“That was my biggest friend,” Raymond Thomas said.
His return didn’t have a set date. The dates on his calendar were steeped in other milestones.
Braden River athletic trainer Chris Gadah broke Thomas’ rehab into three, eight-week phases with sessions occurring three to four times per week at the school.
The first phase focused on range of motion and strengthening after surgery, so he could regain full extension in the right leg.
Thomas started slowly, building into each exercise that would become a focal point in the first phase: straight-leg raises; ankle pumps; moving his patella and his kneecap for range of motion; quad sets for flexion and relaxation of the quad muscle; and several closed kinetic exercises.
“Those were very critical in the whole rehab process,” Gadah said. “After those first two months, he has this whole range of motion and he can hit the weights, and now you’re gradually getting that quad muscle stronger.”
Meanwhile at home, Thomas needed help from his family, in particular his father, to get out of bed and into the shower.
“I stayed up with him most of the time at night making sure he’s OK,” Raymond Thomas Sr. said.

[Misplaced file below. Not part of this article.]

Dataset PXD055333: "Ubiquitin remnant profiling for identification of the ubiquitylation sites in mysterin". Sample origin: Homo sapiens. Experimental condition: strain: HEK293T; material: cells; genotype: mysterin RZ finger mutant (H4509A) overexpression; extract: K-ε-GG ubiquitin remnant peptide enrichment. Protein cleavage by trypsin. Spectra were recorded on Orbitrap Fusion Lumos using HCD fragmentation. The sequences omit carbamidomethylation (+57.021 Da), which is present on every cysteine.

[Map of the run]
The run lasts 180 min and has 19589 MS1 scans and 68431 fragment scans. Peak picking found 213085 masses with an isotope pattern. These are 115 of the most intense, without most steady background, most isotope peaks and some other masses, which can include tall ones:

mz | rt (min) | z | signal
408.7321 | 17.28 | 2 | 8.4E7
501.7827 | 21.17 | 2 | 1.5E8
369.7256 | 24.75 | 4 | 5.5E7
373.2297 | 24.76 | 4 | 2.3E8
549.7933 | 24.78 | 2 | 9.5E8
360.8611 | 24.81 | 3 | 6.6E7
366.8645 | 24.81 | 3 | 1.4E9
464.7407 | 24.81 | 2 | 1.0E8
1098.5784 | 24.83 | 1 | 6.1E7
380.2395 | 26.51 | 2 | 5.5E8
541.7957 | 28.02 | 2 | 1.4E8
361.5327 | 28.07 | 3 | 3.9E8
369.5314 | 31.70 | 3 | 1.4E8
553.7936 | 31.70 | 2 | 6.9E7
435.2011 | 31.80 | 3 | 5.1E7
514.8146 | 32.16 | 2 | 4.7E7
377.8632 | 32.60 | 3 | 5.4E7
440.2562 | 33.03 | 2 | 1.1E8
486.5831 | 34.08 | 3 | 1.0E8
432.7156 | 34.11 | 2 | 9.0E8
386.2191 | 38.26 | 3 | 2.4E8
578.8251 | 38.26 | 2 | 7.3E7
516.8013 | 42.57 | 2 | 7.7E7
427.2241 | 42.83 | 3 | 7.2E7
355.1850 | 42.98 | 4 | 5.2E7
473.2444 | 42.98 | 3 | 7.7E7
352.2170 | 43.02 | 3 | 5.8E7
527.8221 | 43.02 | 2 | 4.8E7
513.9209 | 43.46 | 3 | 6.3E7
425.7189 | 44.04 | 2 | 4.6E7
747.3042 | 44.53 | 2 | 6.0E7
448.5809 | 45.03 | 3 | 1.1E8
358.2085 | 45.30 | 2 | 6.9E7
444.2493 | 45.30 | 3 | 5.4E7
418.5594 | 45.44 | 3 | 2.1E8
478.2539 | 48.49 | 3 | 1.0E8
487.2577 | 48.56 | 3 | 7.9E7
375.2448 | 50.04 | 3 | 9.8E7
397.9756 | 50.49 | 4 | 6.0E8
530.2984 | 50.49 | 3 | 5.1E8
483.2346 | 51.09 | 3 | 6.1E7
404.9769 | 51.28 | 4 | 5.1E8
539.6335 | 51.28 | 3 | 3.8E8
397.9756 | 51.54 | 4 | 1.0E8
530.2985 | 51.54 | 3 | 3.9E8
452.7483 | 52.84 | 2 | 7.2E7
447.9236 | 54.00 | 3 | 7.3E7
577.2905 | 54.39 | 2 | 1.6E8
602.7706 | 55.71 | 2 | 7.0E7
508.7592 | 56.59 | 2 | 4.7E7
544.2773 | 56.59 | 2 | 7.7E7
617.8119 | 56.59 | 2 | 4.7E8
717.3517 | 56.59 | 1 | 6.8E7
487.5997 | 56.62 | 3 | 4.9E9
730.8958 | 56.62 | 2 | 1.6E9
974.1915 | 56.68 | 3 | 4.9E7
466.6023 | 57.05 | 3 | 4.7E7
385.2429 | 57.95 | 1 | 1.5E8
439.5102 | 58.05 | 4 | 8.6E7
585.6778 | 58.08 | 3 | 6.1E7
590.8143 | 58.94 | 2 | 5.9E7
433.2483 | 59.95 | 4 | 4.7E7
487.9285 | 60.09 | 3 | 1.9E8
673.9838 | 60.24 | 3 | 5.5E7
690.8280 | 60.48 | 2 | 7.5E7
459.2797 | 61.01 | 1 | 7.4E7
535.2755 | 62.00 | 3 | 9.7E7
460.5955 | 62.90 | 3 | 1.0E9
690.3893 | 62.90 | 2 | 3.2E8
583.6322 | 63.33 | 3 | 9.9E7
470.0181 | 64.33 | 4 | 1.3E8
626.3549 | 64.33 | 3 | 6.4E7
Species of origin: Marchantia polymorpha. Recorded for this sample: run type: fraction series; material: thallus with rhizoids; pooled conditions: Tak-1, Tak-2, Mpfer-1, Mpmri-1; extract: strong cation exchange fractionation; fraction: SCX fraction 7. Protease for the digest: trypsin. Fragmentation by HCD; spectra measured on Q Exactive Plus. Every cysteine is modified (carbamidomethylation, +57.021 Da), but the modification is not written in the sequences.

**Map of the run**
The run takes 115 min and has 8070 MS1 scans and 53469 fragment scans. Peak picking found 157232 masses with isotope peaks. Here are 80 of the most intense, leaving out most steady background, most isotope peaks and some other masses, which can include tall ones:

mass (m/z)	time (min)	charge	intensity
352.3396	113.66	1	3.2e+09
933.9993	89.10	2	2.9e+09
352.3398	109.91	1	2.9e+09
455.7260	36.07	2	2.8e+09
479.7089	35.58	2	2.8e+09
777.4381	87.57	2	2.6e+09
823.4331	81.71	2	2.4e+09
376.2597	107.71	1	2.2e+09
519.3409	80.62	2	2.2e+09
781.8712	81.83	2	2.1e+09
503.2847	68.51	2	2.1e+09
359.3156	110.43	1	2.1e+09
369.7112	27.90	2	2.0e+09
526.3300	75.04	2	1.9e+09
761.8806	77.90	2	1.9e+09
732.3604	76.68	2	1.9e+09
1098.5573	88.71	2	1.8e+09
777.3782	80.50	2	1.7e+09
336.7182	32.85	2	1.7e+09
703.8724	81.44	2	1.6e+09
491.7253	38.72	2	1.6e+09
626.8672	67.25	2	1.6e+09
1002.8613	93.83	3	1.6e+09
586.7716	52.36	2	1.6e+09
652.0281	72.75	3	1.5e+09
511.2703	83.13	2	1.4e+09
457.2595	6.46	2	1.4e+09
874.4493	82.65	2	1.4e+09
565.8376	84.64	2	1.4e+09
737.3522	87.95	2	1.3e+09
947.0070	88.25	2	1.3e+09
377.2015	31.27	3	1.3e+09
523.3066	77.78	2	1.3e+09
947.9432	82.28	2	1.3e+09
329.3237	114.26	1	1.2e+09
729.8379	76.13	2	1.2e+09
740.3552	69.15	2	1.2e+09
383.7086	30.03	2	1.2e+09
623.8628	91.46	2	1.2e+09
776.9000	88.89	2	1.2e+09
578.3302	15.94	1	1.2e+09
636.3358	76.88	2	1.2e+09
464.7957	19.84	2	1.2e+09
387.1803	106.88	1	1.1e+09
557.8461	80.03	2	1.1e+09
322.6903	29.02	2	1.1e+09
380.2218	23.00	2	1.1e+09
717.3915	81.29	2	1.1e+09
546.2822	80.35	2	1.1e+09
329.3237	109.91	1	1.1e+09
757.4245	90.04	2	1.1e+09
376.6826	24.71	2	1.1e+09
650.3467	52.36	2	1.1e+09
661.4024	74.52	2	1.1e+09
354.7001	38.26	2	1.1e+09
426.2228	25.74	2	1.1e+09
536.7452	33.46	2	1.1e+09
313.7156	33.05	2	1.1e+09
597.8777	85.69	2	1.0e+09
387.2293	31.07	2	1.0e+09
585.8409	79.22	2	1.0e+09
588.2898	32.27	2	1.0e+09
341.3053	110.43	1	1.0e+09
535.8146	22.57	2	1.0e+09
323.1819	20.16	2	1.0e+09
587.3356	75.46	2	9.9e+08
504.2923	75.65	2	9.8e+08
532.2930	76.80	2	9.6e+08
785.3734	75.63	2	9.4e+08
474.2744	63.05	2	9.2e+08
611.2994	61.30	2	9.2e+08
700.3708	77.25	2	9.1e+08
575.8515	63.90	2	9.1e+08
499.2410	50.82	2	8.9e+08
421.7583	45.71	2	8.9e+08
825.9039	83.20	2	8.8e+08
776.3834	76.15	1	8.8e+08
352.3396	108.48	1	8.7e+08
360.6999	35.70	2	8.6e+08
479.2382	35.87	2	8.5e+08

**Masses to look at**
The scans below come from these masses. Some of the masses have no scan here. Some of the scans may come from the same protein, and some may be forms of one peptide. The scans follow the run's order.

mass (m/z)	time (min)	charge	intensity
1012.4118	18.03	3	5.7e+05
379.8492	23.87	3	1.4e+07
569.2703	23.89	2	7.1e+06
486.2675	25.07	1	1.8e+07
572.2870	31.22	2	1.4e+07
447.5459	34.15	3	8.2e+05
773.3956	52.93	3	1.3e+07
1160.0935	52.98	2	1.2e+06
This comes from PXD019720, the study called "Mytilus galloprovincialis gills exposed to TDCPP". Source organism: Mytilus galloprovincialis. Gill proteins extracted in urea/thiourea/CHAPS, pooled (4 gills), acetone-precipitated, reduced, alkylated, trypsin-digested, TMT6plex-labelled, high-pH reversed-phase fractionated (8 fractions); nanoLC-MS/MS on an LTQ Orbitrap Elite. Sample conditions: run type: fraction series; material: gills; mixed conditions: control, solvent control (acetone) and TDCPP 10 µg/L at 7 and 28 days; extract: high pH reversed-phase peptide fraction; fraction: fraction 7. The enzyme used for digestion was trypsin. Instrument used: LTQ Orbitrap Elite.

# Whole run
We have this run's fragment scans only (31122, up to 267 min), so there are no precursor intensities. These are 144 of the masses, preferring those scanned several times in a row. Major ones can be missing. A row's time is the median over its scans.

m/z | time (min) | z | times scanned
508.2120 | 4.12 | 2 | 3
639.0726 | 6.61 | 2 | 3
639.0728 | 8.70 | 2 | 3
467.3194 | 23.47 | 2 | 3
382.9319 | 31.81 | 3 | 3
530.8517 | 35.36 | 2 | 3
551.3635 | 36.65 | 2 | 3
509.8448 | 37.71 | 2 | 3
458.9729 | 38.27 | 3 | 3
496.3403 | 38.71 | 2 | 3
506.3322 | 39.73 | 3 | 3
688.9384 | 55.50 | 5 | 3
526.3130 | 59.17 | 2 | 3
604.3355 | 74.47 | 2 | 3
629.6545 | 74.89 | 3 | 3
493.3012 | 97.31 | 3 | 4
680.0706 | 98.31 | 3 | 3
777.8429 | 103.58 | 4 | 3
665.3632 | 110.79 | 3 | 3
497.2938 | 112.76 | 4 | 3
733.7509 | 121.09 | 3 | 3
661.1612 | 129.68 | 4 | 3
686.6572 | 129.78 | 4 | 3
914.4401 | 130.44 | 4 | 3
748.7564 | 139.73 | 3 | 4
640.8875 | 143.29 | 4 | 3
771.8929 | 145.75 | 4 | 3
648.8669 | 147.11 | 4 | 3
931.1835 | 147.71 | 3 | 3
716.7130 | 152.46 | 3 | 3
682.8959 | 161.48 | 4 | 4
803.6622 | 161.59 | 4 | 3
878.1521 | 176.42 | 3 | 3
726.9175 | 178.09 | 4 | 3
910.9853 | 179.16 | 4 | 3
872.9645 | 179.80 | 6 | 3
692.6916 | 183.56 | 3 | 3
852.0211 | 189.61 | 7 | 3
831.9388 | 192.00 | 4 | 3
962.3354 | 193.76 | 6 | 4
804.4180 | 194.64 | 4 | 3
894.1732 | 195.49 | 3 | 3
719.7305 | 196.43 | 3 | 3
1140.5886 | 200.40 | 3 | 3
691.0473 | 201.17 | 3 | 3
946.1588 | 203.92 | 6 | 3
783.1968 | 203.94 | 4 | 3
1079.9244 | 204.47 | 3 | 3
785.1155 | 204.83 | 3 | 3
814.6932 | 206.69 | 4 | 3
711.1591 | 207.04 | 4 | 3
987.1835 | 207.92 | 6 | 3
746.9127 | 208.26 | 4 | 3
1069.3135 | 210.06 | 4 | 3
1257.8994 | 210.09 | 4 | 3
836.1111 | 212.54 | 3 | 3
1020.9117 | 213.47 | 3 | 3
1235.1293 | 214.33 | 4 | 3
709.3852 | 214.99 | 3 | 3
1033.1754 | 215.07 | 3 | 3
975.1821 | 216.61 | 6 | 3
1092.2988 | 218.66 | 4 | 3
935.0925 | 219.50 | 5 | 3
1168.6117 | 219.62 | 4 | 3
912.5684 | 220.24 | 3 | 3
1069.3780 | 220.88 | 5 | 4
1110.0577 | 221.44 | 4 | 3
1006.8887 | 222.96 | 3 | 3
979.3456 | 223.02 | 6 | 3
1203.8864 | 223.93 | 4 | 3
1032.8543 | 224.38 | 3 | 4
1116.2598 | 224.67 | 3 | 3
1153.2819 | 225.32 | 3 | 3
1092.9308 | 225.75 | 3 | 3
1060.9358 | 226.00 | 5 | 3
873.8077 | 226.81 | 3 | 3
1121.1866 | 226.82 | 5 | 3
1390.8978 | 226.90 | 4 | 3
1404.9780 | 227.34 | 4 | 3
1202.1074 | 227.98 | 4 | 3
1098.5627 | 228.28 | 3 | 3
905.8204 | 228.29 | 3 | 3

On a Monday afternoon in January — long after students had departed for home — off-season weight training was taking place for football players.
Thomas, wearing a brace and no longer needing crutches, hopped onto a training table in a separate room at the school. In Week 10 of his rehab, the room had become a second home.
Thomas started by lifting on his toes before moving away from the table and engaging in balance and squat exercises. A light ankle weight was attached and he began catching a 5- to 6-pound medicine ball while doing squats. The last exercise for the session is focused on lunges.
“Emphasizing that strength component on getting that quad muscle and the hamstring muscles back,” Gadah said.
There was so much emphasis on strengthening his quads and his hamstring in the early part of Thomas’ rehab because those muscles act together to produce leg strength for walking or running. The medical term is co-contracting muscles. In practice, it means when the quad flexes as part of a person’s stride, the hamstring relaxes. When the hamstring flexes, the quad relaxes. Since they work together, both must be strengthened equally so they can work in balance.